Element 3, the sin itself. Vayikchu benei-Aharon Nadav vaAvihu, the children of Aaron, Nadav and Avihu; ish machtato, each took pans; vayitnu bahen esh, they put fire in the pans; vayasimu aleiha ketoret, and put incense; vayakrivu lifnei Hashem esh zarah, and they brought before God a foreign fire; asher lo tzivah otam, that they were not commanded to bring. Where else on the Torah do we have a sin that’s characterized with these two verbs, vayikchu, vayitnu – 'taking' and 'giving?' A sin that is also characterized by doing something, quote, “asher lo tzivah otam”, something that quote, ”God did not command them to do”.

If we keep on reading about vatatze esh melifnei Hashem vatochal otam, fire came out from the mishkan and consumed them. This other sin that we are speaking of in the Torah also has to do with consuming, vatochal, which of course literally means eating. Vayamutu lifnei Hashem, the children of Aaron died before God. That other sin also has to do with dying.

After the children of Aaron die, their brothers are told to come into the mishkan and to carry out the corpses of the deceased. And when they are told to do so, they are told to carry them out in their clothes, vayisaum bekutanotam. The particular word used to describe their clothes, kutanotam. Where else is kutonet used - in the aftermath of a sin - to describe clothes? And where else, in the aftermath of the sin, are those who sinned taken mechutz lamachaneh – outside, so to speak, of the camp?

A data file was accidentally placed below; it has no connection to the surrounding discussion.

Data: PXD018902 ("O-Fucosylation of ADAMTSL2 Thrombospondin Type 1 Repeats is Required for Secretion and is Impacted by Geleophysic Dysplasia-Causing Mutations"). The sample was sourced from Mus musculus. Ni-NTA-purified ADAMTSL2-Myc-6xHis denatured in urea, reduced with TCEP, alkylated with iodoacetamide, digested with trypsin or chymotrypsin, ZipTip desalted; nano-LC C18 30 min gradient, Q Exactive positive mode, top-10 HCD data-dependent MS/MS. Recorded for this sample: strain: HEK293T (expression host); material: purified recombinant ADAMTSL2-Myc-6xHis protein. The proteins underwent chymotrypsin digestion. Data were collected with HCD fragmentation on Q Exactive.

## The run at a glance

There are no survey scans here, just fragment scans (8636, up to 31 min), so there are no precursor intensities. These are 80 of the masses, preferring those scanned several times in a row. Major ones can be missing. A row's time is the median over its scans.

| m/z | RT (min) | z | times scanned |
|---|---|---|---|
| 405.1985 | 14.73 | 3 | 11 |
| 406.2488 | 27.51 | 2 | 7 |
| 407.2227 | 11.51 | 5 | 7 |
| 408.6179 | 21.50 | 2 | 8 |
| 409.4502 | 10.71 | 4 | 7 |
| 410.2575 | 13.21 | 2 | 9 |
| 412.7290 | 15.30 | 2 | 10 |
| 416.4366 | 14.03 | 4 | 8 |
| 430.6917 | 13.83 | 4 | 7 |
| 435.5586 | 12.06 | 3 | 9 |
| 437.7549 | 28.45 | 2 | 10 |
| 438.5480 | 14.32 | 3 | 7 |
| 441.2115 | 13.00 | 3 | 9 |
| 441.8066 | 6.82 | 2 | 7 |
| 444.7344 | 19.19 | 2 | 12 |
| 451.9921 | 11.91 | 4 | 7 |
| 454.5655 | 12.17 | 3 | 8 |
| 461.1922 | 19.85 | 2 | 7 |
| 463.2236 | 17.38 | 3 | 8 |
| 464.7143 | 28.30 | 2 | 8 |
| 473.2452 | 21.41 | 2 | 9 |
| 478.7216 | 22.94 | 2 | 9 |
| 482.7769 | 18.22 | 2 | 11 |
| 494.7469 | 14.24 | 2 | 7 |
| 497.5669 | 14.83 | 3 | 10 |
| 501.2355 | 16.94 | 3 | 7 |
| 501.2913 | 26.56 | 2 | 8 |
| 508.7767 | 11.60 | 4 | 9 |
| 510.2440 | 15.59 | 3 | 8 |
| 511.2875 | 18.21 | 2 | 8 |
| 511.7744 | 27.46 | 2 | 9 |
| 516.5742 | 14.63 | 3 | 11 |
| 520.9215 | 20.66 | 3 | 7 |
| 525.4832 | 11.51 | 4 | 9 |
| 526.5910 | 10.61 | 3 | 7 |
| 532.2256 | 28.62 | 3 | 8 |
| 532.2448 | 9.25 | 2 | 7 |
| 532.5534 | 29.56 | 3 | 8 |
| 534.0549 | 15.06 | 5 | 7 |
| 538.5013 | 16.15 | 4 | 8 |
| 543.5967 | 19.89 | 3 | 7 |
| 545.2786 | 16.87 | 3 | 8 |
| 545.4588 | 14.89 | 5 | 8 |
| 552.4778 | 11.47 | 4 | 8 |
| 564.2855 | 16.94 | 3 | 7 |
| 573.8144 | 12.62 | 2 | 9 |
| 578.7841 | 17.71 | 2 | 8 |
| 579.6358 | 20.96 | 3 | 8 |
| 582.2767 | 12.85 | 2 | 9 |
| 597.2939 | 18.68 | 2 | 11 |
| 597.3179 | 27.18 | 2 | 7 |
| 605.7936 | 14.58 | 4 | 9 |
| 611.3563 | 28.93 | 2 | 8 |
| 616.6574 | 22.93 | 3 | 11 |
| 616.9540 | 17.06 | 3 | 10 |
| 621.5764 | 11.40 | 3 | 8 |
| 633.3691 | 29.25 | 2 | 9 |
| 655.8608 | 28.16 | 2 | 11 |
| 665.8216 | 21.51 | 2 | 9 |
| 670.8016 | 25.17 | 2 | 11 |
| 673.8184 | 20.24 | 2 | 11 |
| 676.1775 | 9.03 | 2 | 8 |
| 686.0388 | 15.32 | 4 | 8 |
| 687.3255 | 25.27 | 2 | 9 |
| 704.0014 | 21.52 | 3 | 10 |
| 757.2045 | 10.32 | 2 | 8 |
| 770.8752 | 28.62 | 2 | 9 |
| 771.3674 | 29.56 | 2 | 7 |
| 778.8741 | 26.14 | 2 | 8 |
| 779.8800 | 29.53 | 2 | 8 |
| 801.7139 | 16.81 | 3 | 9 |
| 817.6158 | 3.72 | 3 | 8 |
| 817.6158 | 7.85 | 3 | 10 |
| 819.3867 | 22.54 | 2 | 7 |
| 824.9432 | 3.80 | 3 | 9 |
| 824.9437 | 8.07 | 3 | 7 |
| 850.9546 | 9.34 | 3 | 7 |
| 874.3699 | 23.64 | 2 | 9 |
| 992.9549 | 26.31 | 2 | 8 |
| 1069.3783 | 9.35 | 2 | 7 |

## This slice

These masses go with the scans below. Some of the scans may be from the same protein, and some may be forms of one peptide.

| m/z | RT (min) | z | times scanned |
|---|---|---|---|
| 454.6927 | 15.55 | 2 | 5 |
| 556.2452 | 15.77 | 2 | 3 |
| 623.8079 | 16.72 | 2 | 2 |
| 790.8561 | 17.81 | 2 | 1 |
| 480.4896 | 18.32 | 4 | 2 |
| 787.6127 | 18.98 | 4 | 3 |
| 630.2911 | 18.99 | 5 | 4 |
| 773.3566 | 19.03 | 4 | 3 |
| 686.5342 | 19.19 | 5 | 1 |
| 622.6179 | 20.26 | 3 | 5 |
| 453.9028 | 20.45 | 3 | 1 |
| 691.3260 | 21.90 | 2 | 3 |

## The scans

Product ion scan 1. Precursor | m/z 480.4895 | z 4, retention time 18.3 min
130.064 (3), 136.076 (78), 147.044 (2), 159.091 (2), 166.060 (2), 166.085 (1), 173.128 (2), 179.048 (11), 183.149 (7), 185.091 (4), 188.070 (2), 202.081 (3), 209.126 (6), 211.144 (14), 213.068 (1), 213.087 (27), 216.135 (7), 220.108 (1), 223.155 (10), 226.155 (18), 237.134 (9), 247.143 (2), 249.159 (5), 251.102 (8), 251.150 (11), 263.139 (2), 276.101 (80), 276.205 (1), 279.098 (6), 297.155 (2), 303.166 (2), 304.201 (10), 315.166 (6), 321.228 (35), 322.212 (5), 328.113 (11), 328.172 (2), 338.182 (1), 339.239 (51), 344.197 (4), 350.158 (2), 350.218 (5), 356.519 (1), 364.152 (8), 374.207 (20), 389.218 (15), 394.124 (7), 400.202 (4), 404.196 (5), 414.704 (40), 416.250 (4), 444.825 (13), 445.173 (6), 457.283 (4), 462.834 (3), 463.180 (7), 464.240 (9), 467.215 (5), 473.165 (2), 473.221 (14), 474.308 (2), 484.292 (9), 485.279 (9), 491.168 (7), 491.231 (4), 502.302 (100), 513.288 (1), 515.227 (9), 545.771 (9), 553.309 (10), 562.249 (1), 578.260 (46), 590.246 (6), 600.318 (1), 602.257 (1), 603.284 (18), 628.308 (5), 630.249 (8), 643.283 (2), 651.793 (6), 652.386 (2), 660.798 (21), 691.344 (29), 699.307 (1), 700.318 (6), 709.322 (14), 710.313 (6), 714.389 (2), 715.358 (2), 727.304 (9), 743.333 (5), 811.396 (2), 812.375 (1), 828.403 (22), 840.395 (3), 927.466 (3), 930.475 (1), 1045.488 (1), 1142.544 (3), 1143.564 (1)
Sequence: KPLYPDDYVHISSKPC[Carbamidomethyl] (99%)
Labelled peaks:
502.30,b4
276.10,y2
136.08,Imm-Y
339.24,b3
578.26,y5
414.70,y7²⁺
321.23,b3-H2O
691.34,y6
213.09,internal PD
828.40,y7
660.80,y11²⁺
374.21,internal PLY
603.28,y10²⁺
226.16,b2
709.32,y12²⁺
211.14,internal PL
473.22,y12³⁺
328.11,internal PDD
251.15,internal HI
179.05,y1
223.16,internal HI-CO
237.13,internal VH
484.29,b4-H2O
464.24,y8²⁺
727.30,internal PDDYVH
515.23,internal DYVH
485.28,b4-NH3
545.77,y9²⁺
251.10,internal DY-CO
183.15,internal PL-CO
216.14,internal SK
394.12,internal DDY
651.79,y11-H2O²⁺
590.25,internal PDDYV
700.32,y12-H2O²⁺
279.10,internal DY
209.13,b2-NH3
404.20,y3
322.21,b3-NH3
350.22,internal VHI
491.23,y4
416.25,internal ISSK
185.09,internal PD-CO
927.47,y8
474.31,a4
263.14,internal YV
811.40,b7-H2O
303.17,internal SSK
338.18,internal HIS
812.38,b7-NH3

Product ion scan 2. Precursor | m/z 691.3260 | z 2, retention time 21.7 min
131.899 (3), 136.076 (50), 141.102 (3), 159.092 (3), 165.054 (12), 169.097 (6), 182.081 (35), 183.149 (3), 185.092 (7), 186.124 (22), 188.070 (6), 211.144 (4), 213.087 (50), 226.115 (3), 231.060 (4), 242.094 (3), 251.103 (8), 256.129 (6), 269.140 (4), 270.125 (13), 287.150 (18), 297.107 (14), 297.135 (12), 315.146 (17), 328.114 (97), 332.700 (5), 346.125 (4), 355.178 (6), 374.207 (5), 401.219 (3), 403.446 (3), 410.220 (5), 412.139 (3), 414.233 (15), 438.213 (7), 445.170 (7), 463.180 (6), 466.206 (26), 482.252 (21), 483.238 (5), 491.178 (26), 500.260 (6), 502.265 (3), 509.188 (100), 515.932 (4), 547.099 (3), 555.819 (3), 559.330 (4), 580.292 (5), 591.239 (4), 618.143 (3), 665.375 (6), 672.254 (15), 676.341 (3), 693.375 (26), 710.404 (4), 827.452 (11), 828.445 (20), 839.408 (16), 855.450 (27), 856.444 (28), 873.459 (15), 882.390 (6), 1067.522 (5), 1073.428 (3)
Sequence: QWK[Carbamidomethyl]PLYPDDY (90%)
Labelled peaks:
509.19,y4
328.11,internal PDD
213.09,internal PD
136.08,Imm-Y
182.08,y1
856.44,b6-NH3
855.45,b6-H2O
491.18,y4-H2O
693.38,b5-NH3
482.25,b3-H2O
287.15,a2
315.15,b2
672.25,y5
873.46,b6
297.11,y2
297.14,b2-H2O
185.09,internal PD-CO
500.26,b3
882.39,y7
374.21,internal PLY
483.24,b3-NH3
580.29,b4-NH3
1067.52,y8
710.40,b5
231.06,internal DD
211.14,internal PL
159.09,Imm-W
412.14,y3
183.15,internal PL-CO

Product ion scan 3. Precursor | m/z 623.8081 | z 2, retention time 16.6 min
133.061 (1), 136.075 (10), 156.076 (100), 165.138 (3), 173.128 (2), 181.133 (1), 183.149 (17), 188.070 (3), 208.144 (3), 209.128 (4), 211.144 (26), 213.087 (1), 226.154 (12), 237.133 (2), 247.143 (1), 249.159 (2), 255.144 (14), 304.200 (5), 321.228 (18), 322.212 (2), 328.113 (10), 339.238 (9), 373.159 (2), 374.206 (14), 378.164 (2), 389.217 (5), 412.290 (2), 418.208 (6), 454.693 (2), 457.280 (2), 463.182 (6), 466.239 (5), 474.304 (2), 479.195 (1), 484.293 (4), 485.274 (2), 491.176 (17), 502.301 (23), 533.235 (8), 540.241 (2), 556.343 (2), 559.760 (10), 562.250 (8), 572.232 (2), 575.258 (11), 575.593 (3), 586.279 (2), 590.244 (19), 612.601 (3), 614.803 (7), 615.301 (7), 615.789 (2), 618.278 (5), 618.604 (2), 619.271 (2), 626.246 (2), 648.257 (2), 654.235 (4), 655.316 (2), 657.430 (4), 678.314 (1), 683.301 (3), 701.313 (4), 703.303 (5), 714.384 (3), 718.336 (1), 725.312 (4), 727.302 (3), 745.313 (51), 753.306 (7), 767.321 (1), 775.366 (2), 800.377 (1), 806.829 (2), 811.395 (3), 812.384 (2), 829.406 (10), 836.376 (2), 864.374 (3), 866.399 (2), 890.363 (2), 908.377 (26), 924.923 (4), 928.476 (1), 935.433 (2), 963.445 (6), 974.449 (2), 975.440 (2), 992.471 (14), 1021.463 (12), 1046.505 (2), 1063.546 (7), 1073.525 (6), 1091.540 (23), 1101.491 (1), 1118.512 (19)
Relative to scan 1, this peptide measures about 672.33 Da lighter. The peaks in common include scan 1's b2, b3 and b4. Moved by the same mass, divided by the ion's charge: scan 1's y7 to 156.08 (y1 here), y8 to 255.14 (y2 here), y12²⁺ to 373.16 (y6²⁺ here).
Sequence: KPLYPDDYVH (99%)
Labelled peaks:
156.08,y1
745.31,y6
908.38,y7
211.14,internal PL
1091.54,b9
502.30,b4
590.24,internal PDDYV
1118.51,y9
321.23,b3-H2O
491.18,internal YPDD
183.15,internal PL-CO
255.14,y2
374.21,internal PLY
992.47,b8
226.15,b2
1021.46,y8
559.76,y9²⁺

So let's add up all these elements and ask ourselves, "Where have we heard all of this before?"

Sinful Connections to Nadav and Avihu

The answer seems to be, way back in the beginning. It's accurately the very first sin ever recounted in the Torah – the sin of the Tree of Knowledge. It's interesting that right before Parshat Shemini, we hear about the seven days in which the temple was dedicated in which we were told that Aaron the Priest was to sit at the doorway to the mishkan, night and day, for seven days. They weren't supposed to do anything except, ushemartem et mishmeret, just to watch over the mishkan. Where else do we have that kind of idea – seven days, not doing anything? Just watching over?

Seems to evoke the memories of the Sabbath, ushemartem et hashabbat, watch over the Sabbath. The Sabbath also is something where we sit and which we don't do. There was a kind of Sabbath here on Parshat Shemini, and after the Sabbath there was an eighth day. But of course, there was a first Sabbath – the Sabbath of creation. For six days, God created the world. On the sixth day, man was created. And t the end of those sixth day God blessed man. Then there was the Sabbath.